Wednesday, April 23, 2014
By J. Hemmerdinger email@example.com
NORRIDGEWOCK -- Not long ago, the production process at New Balance's Norridgewock shoe factory spanned eight days.
NEW BALANCE AT A GLANCE
Headquarters: Boston, but the company operates production plants in Skowhegan, Norridgewock and Norway.
History: New Balance launched in the early 1900s as a manufacturer of arch supports and orthopedic shoes, and by the 1970s focused on athletic
The Skowhegan and Norridgewock plants opened in 1982 and the Norway plant opened in 1997. Twenty-five percent of the shoes New Balance sells in the United States are made domestically.
Employees: More than 4,000 staffers worldwide, including 838
employees in Maine.
Executives: New Balance’s owner is James Davis, and John Wilson is executive vice president of manufacturing. The Norridgewock, Skowhegan
and Norway plants are managed by Raye Wentworth, Patrick Welch and
Darian Keaten, respectively.
Worth noting: Labor costs at the U.S. plants are more than 13 times higher than labor costs overseas, but the domestic plants are more than 13 times more productive, say executives. New Balance boosted efficiency
at the Maine plants around 2004 when the company adopted manufacturing techniques developed by Toyota Motor Corp.
Financials: 2010 worldwide sales were $1.78 billion, up from $1.65 billion in 2009 and $1.64 billion in 2008.
Today, the plant makes shoes in 70 minutes from start to finish, thanks to recently adopted production techniques pioneered by Toyota Motor Corp.
Executives say the resulting efficiency gains, as well as a direct-to-consumer sales program, have allowed the Boston-based company to keep Maine's shoemaking heritage alive while competing with overseas producers.
"The people here and the craftsmanship represent who we are," said Raye Wentworth, the Norridgewock plant manager. "Many (employees) come from families in the shoemaking industry."
New Balance, a $1.78 billion athletic shoe company, operates three plants in Maine -- in Norridgewock, Skowhegan and Norway -- and factories in Boston and Lawrence, Mass. Those five athletic shoe plants, say executives, are the last in the United States.
New Balance has deep New England roots, being founded in Boston in the early 1900s as a manufacturer of arch supports and orthopedic shoes. In 1972, current owner James Davis purchased New Balance and began growing the company and the product line, selling athletic shoes in a vast range of sizes and widths.
Executive Vice President of Manufacturing John Wilson said souring demand in the late 1970s and early 1980s led New Balance to open the plants in Maine, a state with a rich shoe-making history.
"We started visiting and found there were a number of shoe factories still in existence (in Maine)," said Wilson. "We were drawn there by the labor force and the skill sets."
In 1982, New Balance began making shoes in Norridgewock and Skowhegan.
The company expanded to the former Melville Shoe factory in Norway in 1997.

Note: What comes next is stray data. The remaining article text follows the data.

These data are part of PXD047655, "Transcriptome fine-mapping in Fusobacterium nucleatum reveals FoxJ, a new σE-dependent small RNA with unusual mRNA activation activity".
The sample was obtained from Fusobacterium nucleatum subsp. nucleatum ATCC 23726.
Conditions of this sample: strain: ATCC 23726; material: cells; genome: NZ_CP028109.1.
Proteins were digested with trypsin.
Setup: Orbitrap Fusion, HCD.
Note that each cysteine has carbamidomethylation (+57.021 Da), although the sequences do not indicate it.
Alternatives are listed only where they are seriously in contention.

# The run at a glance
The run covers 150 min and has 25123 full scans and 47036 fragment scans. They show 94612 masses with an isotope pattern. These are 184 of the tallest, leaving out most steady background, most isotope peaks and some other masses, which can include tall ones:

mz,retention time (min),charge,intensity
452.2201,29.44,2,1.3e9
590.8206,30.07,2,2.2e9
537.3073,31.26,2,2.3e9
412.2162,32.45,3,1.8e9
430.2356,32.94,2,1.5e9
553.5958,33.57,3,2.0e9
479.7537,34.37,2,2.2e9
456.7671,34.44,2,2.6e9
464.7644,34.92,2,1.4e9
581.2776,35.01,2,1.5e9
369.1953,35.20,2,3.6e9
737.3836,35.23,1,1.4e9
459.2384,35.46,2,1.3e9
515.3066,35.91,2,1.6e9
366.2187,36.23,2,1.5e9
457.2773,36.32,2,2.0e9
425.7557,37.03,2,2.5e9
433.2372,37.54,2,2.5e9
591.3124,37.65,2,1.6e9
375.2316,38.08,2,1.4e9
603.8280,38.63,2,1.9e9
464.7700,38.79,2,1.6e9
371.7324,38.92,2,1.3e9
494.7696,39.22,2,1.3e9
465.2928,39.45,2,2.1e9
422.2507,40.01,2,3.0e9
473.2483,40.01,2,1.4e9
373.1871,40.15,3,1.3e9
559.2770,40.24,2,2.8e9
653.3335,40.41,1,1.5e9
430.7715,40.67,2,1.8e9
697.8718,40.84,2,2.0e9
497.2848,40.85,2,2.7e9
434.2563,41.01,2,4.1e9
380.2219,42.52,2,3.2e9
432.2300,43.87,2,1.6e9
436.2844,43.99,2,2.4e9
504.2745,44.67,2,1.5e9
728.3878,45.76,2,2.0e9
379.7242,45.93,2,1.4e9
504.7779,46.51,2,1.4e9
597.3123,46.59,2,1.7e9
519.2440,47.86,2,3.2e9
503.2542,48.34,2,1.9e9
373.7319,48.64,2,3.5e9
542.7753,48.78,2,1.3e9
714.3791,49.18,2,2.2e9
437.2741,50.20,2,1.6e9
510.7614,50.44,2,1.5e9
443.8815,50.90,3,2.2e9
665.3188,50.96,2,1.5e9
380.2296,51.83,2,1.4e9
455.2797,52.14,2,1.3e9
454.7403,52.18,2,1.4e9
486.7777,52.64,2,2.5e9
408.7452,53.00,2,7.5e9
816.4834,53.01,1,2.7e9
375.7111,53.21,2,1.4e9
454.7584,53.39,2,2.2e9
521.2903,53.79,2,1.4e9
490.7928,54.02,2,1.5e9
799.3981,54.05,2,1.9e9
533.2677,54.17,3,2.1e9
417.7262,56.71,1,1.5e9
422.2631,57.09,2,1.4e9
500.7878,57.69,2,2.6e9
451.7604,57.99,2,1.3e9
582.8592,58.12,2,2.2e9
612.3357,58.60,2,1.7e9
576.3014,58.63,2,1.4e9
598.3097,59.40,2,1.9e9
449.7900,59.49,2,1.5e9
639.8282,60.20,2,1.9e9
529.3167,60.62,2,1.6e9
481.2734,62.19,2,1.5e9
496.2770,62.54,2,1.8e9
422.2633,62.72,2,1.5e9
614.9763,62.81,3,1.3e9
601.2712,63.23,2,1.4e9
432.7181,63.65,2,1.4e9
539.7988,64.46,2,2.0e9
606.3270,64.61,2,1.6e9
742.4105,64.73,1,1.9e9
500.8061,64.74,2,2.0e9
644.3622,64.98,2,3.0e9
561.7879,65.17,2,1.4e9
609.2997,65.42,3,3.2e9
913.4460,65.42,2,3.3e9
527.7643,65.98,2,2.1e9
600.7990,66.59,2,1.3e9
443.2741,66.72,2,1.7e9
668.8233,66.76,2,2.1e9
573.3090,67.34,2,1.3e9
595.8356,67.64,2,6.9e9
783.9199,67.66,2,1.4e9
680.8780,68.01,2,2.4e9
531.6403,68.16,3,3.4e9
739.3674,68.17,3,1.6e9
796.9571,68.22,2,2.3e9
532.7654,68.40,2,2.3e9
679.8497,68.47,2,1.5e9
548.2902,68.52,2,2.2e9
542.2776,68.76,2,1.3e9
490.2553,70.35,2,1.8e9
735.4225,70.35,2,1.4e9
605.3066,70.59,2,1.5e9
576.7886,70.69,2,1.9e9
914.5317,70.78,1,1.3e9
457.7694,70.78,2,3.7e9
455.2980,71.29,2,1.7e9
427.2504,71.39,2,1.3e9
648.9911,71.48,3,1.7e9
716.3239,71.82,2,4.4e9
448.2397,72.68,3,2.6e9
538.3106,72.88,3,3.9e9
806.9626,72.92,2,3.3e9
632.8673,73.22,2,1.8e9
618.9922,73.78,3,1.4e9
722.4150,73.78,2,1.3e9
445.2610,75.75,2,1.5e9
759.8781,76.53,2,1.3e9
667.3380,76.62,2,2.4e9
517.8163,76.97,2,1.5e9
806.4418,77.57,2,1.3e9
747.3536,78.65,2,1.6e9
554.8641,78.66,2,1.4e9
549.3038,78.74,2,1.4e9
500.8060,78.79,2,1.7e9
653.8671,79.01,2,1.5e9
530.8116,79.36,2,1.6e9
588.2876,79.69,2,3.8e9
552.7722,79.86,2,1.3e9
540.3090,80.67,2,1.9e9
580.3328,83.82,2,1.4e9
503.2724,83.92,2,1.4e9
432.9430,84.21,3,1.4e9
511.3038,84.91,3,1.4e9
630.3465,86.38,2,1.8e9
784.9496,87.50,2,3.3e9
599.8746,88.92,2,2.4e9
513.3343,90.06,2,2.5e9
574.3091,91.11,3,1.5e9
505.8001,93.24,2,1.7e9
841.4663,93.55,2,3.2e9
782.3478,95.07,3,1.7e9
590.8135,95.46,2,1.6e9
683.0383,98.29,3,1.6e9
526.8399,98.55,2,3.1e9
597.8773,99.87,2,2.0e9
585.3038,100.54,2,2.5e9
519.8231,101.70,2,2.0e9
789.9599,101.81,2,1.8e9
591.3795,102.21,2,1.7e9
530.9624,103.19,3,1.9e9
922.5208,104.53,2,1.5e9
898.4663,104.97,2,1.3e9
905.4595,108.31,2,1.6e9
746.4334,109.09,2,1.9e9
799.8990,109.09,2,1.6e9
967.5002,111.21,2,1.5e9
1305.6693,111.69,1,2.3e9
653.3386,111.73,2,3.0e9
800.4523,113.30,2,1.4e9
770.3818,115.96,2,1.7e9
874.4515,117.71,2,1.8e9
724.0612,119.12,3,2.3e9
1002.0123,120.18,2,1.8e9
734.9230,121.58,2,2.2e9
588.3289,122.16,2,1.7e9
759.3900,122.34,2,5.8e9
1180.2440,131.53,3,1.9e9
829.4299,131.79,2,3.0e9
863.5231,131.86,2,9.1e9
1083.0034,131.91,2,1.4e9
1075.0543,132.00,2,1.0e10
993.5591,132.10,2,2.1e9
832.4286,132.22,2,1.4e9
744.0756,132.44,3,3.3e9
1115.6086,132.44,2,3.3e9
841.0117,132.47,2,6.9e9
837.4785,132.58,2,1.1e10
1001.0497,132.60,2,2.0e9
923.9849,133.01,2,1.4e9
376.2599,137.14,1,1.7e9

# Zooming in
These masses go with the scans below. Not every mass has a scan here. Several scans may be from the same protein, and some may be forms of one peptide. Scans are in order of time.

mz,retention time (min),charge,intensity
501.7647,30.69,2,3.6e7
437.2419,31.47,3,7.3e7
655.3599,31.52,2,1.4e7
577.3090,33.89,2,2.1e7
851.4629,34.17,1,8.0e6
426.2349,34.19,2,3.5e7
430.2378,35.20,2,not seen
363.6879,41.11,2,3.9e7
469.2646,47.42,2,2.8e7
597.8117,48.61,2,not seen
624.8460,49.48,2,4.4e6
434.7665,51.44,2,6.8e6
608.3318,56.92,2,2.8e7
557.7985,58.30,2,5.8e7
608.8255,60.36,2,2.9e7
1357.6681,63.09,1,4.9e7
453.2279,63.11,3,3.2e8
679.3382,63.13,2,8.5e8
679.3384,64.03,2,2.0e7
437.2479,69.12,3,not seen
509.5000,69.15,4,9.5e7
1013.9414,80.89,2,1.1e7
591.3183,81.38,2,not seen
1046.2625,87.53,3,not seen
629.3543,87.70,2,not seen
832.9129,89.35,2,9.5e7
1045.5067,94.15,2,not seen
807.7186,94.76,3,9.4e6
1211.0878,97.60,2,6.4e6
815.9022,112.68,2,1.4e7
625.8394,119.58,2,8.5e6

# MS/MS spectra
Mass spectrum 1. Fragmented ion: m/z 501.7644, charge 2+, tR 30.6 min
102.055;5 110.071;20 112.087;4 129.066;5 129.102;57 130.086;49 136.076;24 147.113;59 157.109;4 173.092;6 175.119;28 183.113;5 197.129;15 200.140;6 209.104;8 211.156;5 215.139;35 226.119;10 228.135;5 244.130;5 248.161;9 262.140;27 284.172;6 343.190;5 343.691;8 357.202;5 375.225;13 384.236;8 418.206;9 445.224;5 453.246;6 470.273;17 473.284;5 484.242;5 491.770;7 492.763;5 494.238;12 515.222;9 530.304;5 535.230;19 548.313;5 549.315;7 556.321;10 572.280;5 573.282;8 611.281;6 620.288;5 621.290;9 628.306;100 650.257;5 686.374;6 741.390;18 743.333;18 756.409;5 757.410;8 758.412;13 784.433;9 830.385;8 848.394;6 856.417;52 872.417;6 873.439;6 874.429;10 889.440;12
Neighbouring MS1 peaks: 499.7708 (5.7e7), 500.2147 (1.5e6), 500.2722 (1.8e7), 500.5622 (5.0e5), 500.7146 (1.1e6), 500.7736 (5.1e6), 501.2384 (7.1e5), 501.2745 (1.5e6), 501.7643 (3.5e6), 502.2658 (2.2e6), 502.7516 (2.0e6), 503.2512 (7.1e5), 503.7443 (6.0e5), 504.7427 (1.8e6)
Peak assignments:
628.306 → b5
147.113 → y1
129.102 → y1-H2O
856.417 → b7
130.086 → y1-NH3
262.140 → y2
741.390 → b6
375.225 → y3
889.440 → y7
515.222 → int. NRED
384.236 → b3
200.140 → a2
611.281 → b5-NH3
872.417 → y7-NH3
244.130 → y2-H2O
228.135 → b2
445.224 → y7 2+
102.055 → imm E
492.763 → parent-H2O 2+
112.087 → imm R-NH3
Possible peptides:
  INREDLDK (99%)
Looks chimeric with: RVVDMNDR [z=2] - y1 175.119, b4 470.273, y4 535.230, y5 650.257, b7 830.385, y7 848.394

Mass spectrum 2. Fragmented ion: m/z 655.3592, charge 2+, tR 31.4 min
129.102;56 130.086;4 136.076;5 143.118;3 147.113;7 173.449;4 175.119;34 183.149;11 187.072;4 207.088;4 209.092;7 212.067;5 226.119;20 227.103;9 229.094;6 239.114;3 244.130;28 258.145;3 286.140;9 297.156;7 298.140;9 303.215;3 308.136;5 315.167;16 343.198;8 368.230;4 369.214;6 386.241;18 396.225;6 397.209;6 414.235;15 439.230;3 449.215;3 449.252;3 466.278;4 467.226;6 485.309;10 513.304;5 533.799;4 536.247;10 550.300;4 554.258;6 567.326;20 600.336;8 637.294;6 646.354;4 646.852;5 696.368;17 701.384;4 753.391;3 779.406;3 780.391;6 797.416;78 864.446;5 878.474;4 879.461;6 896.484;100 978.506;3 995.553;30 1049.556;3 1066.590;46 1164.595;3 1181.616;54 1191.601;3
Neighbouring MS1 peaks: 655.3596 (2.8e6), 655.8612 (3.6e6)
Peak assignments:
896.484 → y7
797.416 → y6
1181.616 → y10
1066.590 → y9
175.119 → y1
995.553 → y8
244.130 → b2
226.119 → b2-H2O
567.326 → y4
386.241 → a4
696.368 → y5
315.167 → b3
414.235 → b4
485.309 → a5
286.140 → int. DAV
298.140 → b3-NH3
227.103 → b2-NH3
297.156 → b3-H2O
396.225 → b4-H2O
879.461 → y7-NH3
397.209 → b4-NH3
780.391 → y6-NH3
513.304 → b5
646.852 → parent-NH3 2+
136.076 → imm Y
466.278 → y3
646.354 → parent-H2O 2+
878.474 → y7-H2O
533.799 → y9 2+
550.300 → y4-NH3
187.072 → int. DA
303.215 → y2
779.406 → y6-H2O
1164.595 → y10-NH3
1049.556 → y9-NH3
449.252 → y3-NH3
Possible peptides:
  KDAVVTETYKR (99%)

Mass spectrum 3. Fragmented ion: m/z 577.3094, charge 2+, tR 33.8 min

Today, New Balance employs more than 4,000 employees worldwide, including 838 Mainers. New Balance owns brands including Dunham, PF Flyers, Warrior and Brine.
The domestic plants manufacture 7 million pairs of shoes yearly, roughly 25 percent of the shoes the company sells in North America. New Balance also owns a plant in the United Kindom and makes shoes through partners in countries including China, Vietnam and Taiwan.
New Balance reported 2010 sales of $1.78 billion worldwide, up from $1.65 billion in 2009 and $1.64 billion in 2008, according to global public relations manager Kristen Sullivan. She attributed the growth partly to overseas sales.
Matt Powell of Charlotte-based SportsOneSource, a company that analyzes the sporting goods industry, said retail sneaker sales in the United States are roughly $20 billion annually, and are expected to grow 5 percent to 10 percent in 2011.
Powell said that in 2010 Nike and its subsidiary Jordan had roughly 45 percent market share, Skechers had 6.4 percent and New Balance had 5.8 percent.
New Balance competes with those companies, as well as Adidas, Asics, Brooks Sports, Mizuno, Reebok and Saucony, said Sullivan.
The Norridgewock plant is near the railroad tracks and along the Kennebec River. Nearly every day, trucks arrive from Massachusetts with raw materials like mesh fabric, soles, thread and tanned pig skins.
The plant can make some 7,700 pairs of shoes daily with a staff of roughly 360.
A few years ago, Norridgewock had a "batch" production system, in which different sections of the production line worked largely independently, said Wentworth.
Fabric cutters, for instance, completed an entire batch of fabric before the batch was ready for stitching. Production, from start to finish, took eight days and required massive amounts of inventory.
Wentworth said boxes "took up the whole building." In 2004, New Balance adopted what Wentworth called "single piece flow" manufacturing, one of many recent initiatives to boost efficiency.
Executives learned the process at Toyota's Georgetown, Ky., plant. Shoes now move down the line continuously, assembled in 44-second intervals (the goal is 38 seconds) by workers at 32 stations.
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